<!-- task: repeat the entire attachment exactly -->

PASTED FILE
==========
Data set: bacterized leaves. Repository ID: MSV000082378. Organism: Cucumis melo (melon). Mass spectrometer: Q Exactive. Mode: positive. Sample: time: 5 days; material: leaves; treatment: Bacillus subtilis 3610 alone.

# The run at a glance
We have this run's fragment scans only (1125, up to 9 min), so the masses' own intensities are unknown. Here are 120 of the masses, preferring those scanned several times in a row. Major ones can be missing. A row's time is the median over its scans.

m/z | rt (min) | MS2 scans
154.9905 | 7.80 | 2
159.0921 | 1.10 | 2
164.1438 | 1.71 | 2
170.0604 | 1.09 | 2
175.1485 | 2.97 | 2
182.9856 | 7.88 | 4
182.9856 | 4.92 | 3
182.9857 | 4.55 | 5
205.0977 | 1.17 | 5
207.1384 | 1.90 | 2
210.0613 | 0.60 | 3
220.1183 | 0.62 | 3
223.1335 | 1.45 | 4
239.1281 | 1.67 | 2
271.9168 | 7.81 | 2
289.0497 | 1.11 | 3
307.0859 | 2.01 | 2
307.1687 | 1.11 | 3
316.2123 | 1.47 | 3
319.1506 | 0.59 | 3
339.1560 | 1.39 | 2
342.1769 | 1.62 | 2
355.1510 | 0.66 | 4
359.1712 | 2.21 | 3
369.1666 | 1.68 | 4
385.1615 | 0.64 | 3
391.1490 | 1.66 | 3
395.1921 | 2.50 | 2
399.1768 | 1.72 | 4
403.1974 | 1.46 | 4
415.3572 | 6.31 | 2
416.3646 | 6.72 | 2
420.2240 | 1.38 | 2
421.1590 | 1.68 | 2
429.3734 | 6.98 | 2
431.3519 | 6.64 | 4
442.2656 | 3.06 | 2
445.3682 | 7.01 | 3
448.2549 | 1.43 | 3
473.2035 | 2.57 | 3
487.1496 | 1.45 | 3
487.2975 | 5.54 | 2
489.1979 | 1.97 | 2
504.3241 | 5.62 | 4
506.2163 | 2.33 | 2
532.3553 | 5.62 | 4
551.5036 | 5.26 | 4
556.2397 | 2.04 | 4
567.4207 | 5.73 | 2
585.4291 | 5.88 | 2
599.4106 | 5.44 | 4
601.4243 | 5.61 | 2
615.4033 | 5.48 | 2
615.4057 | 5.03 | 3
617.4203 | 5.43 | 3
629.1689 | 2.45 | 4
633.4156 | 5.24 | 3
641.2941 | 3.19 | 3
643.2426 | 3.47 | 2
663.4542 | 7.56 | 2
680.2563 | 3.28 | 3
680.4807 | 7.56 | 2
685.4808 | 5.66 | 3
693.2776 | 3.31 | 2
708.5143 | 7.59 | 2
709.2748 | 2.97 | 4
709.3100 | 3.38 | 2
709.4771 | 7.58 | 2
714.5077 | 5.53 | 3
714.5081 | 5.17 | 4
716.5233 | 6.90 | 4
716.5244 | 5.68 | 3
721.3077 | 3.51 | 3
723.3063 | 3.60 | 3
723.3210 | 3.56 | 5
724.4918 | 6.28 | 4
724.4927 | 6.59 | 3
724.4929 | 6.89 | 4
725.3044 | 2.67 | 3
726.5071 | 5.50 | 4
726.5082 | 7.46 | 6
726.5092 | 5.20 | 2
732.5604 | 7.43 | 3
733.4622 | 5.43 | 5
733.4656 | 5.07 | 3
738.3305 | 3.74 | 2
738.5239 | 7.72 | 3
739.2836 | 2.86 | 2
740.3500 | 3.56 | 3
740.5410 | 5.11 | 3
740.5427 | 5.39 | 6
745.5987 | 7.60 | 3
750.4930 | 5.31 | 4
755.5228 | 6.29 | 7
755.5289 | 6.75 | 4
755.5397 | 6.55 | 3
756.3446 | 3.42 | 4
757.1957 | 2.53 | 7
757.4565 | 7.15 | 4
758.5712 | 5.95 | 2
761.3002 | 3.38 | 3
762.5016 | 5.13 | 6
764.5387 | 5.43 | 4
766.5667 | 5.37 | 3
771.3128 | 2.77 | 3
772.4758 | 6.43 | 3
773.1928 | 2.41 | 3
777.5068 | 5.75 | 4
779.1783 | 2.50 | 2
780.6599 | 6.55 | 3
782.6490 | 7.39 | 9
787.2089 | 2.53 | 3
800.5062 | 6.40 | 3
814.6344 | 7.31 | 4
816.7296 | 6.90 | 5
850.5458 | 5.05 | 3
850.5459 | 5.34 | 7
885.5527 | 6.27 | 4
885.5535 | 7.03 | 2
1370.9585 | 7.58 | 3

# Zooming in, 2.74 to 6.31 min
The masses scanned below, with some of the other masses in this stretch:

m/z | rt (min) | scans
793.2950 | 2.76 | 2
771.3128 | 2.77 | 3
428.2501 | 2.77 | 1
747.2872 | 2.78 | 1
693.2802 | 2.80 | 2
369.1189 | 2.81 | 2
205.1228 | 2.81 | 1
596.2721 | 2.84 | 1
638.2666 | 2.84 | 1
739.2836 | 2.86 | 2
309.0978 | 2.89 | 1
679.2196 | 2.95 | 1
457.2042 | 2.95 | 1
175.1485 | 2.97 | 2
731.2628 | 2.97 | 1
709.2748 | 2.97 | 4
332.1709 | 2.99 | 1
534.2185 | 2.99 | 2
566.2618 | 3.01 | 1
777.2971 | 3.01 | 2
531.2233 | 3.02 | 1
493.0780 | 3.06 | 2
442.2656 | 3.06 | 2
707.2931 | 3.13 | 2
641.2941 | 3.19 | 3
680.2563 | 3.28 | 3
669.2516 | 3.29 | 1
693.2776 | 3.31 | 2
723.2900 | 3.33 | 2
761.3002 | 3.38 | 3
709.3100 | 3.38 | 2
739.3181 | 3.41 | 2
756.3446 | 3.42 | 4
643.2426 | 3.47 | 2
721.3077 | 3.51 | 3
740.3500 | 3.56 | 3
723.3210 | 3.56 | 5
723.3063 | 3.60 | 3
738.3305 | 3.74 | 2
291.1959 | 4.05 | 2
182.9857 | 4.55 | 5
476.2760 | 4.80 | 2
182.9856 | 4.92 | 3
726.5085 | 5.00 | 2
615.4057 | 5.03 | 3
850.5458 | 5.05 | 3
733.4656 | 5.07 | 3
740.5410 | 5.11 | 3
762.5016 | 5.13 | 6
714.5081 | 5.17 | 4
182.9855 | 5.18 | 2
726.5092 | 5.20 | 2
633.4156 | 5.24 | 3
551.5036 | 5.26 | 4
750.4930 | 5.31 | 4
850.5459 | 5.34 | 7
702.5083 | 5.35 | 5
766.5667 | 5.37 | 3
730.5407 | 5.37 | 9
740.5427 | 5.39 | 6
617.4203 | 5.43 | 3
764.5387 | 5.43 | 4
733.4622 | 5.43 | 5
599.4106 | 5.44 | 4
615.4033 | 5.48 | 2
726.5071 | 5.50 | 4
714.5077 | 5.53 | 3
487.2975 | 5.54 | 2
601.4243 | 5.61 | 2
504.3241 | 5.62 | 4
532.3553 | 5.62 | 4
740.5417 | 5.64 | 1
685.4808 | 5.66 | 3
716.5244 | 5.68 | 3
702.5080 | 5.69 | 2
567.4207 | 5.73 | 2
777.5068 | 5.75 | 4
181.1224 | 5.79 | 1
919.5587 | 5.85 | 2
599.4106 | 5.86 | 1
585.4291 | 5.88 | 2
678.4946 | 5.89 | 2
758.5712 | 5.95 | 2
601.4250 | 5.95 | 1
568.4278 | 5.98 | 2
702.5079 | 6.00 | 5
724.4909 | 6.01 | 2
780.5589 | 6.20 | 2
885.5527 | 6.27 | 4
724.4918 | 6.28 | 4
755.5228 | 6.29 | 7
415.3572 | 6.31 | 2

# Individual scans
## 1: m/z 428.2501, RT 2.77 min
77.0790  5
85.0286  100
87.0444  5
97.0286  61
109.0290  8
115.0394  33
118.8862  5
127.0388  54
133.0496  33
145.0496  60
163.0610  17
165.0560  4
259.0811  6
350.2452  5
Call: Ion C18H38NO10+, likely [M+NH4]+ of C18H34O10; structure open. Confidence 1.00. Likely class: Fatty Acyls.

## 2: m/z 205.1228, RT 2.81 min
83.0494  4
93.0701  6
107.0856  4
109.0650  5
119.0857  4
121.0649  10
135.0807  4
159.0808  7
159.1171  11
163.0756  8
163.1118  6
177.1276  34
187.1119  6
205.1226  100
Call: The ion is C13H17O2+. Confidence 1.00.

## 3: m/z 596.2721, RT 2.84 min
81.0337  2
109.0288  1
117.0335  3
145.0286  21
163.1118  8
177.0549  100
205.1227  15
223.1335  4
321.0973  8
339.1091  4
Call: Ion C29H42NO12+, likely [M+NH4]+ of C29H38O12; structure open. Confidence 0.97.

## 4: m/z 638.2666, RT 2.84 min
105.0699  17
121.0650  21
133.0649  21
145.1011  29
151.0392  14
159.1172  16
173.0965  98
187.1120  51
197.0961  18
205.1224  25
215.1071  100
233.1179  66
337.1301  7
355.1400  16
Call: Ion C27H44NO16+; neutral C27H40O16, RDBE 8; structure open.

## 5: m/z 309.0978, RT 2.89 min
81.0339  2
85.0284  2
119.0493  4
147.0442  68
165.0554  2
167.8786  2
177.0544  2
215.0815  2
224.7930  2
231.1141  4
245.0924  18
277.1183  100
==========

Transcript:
Data set: bacterized leaves. Repository ID: MSV000082378. Organism: Cucumis melo (melon). Mass spectrometer: Q Exactive. Mode: positive. Sample: time: 5 days; material: leaves; treatment: Bacillus subtilis 3610 alone.

# The run at a glance
We have this run's fragment scans only (1125, up to 9 min), so the masses' own intensities are unknown. Here are 120 of the masses, preferring those scanned several times in a row. Major ones can be missing. A row's time is the median over its scans.

m/z | rt (min) | MS2 scans
154.9905 | 7.80 | 2
159.0921 | 1.10 | 2
164.1438 | 1.71 | 2
170.0604 | 1.09 | 2
175.1485 | 2.97 | 2
182.9856 | 7.88 | 4
182.9856 | 4.92 | 3
182.9857 | 4.55 | 5
205.0977 | 1.17 | 5
207.1384 | 1.90 | 2
210.0613 | 0.60 | 3
220.1183 | 0.62 | 3
223.1335 | 1.45 | 4
239.1281 | 1.67 | 2
271.9168 | 7.81 | 2
289.0497 | 1.11 | 3
307.0859 | 2.01 | 2
307.1687 | 1.11 | 3
316.2123 | 1.47 | 3
319.1506 | 0.59 | 3
339.1560 | 1.39 | 2
342.1769 | 1.62 | 2
355.1510 | 0.66 | 4
359.1712 | 2.21 | 3
369.1666 | 1.68 | 4
385.1615 | 0.64 | 3
391.1490 | 1.66 | 3
395.1921 | 2.50 | 2
399.1768 | 1.72 | 4
403.1974 | 1.46 | 4
415.3572 | 6.31 | 2
416.3646 | 6.72 | 2
420.2240 | 1.38 | 2
421.1590 | 1.68 | 2
429.3734 | 6.98 | 2
431.3519 | 6.64 | 4
442.2656 | 3.06 | 2
445.3682 | 7.01 | 3
448.2549 | 1.43 | 3
473.2035 | 2.57 | 3
487.1496 | 1.45 | 3
487.2975 | 5.54 | 2
489.1979 | 1.97 | 2
504.3241 | 5.62 | 4
506.2163 | 2.33 | 2
532.3553 | 5.62 | 4
551.5036 | 5.26 | 4
556.2397 | 2.04 | 4
567.4207 | 5.73 | 2
585.4291 | 5.88 | 2
599.4106 | 5.44 | 4
601.4243 | 5.61 | 2
615.4033 | 5.48 | 2
615.4057 | 5.03 | 3
617.4203 | 5.43 | 3
629.1689 | 2.45 | 4
633.4156 | 5.24 | 3
641.2941 | 3.19 | 3
643.2426 | 3.47 | 2
663.4542 | 7.56 | 2
680.2563 | 3.28 | 3
680.4807 | 7.56 | 2
685.4808 | 5.66 | 3
693.2776 | 3.31 | 2
708.5143 | 7.59 | 2
709.2748 | 2.97 | 4
709.3100 | 3.38 | 2
709.4771 | 7.58 | 2
714.5077 | 5.53 | 3
714.5081 | 5.17 | 4
716.5233 | 6.90 | 4
716.5244 | 5.68 | 3
721.3077 | 3.51 | 3
723.3063 | 3.60 | 3
723.3210 | 3.56 | 5
724.4918 | 6.28 | 4
724.4927 | 6.59 | 3
724.4929 | 6.89 | 4
725.3044 | 2.67 | 3
726.5071 | 5.50 | 4
726.5082 | 7.46 | 6
726.5092 | 5.20 | 2
732.5604 | 7.43 | 3
733.4622 | 5.43 | 5
733.4656 | 5.07 | 3
738.3305 | 3.74 | 2
738.5239 | 7.72 | 3
739.2836 | 2.86 | 2
740.3500 | 3.56 | 3
740.5410 | 5.11 | 3
740.5427 | 5.39 | 6
745.5987 | 7.60 | 3
750.4930 | 5.31 | 4
755.5228 | 6.29 | 7
755.5289 | 6.75 | 4
755.5397 | 6.55 | 3
756.3446 | 3.42 | 4
757.1957 | 2.53 | 7
757.4565 | 7.15 | 4
758.5712 | 5.95 | 2
761.3002 | 3.38 | 3
762.5016 | 5.13 | 6
764.5387 | 5.43 | 4
766.5667 | 5.37 | 3
771.3128 | 2.77 | 3
772.4758 | 6.43 | 3
773.1928 | 2.41 | 3
777.5068 | 5.75 | 4
779.1783 | 2.50 | 2
780.6599 | 6.55 | 3
782.6490 | 7.39 | 9
787.2089 | 2.53 | 3
800.5062 | 6.40 | 3
814.6344 | 7.31 | 4
816.7296 | 6.90 | 5
850.5458 | 5.05 | 3
850.5459 | 5.34 | 7
885.5527 | 6.27 | 4
885.5535 | 7.03 | 2
1370.9585 | 7.58 | 3

# Zooming in, 2.74 to 6.31 min
The masses scanned below, with some of the other masses in this stretch:

m/z | rt (min) | scans
793.2950 | 2.76 | 2
771.3128 | 2.77 | 3
428.2501 | 2.77 | 1
747.2872 | 2.78 | 1
693.2802 | 2.80 | 2
369.1189 | 2.81 | 2
205.1228 | 2.81 | 1
596.2721 | 2.84 | 1
638.2666 | 2.84 | 1
739.2836 | 2.86 | 2
309.0978 | 2.89 | 1
679.2196 | 2.95 | 1
457.2042 | 2.95 | 1
175.1485 | 2.97 | 2
731.2628 | 2.97 | 1
709.2748 | 2.97 | 4
332.1709 | 2.99 | 1
534.2185 | 2.99 | 2
566.2618 | 3.01 | 1
777.2971 | 3.01 | 2
531.2233 | 3.02 | 1
493.0780 | 3.06 | 2
442.2656 | 3.06 | 2
707.2931 | 3.13 | 2
641.2941 | 3.19 | 3
680.2563 | 3.28 | 3
669.2516 | 3.29 | 1
693.2776 | 3.31 | 2
723.2900 | 3.33 | 2
761.3002 | 3.38 | 3
709.3100 | 3.38 | 2
739.3181 | 3.41 | 2
756.3446 | 3.42 | 4
643.2426 | 3.47 | 2
721.3077 | 3.51 | 3
740.3500 | 3.56 | 3
723.3210 | 3.56 | 5
723.3063 | 3.60 | 3
738.3305 | 3.74 | 2
291.1959 | 4.05 | 2
182.9857 | 4.55 | 5
476.2760 | 4.80 | 2
182.9856 | 4.92 | 3
726.5085 | 5.00 | 2
615.4057 | 5.03 | 3
850.5458 | 5.05 | 3
733.4656 | 5.07 | 3
740.5410 | 5.11 | 3
762.5016 | 5.13 | 6
714.5081 | 5.17 | 4
182.9855 | 5.18 | 2
726.5092 | 5.20 | 2
633.4156 | 5.24 | 3
551.5036 | 5.26 | 4
750.4930 | 5.31 | 4
850.5459 | 5.34 | 7
702.5083 | 5.35 | 5
766.5667 | 5.37 | 3
730.5407 | 5.37 | 9
740.5427 | 5.39 | 6
617.4203 | 5.43 | 3
764.5387 | 5.43 | 4
733.4622 | 5.43 | 5
599.4106 | 5.44 | 4
615.4033 | 5.48 | 2
726.5071 | 5.50 | 4
714.5077 | 5.53 | 3
487.2975 | 5.54 | 2
601.4243 | 5.61 | 2
504.3241 | 5.62 | 4
532.3553 | 5.62 | 4
740.5417 | 5.64 | 1
685.4808 | 5.66 | 3
716.5244 | 5.68 | 3
702.5080 | 5.69 | 2
567.4207 | 5.73 | 2
777.5068 | 5.75 | 4
181.1224 | 5.79 | 1
919.5587 | 5.85 | 2
599.4106 | 5.86 | 1
585.4291 | 5.88 | 2
678.4946 | 5.89 | 2
758.5712 | 5.95 | 2
601.4250 | 5.95 | 1
568.4278 | 5.98 | 2
702.5079 | 6.00 | 5
724.4909 | 6.01 | 2
780.5589 | 6.20 | 2
885.5527 | 6.27 | 4
724.4918 | 6.28 | 4
755.5228 | 6.29 | 7
415.3572 | 6.31 | 2

# Individual scans
## 1: m/z 428.2501, RT 2.77 min
77.0790  5
85.0286  100
87.0444  5
97.0286  61
109.0290  8
115.0394  33
118.8862  5
127.0388  54
133.0496  33
145.0496  60
163.0610  17
165.0560  4
259.0811  6
350.2452  5
Call: Ion C18H38NO10+, likely [M+NH4]+ of C18H34O10; structure open. Confidence 1.00. Likely class: Fatty Acyls.

## 2: m/z 205.1228, RT 2.81 min
83.0494  4
93.0701  6
107.0856  4
109.0650  5
119.0857  4
121.0649  10
135.0807  4
159.0808  7
159.1171  11
163.0756  8
163.1118  6
177.1276  34
187.1119  6
205.1226  100
Call: The ion is C13H17O2+. Confidence 1.00.

## 3: m/z 596.2721, RT 2.84 min
81.0337  2
109.0288  1
117.0335  3
145.0286  21
163.1118  8
177.0549  100
205.1227  15
223.1335  4
321.0973  8
339.1091  4
Call: Ion C29H42NO12+, likely [M+NH4]+ of C29H38O12; structure open. Confidence 0.97.

## 4: m/z 638.2666, RT 2.84 min
105.0699  17
121.0650  21
133.0649  21
145.1011  29
151.0392  14
159.1172  16
173.0965  98
187.1120  51
197.0961  18
205.1224  25
215.1071  100
233.1179  66
337.1301  7
355.1400  16
Call: Ion C27H44NO16+; neutral C27H40O16, RDBE 8; structure open.

## 5: m/z 309.0978, RT 2.89 min
81.0339  2
85.0284  2
119.0493  4
147.0442  68
165.0554  2
167.8786  2
177.0544  2
215.0815  2
224.7930  2
231.1141  4
245.0924  18
277.1183  100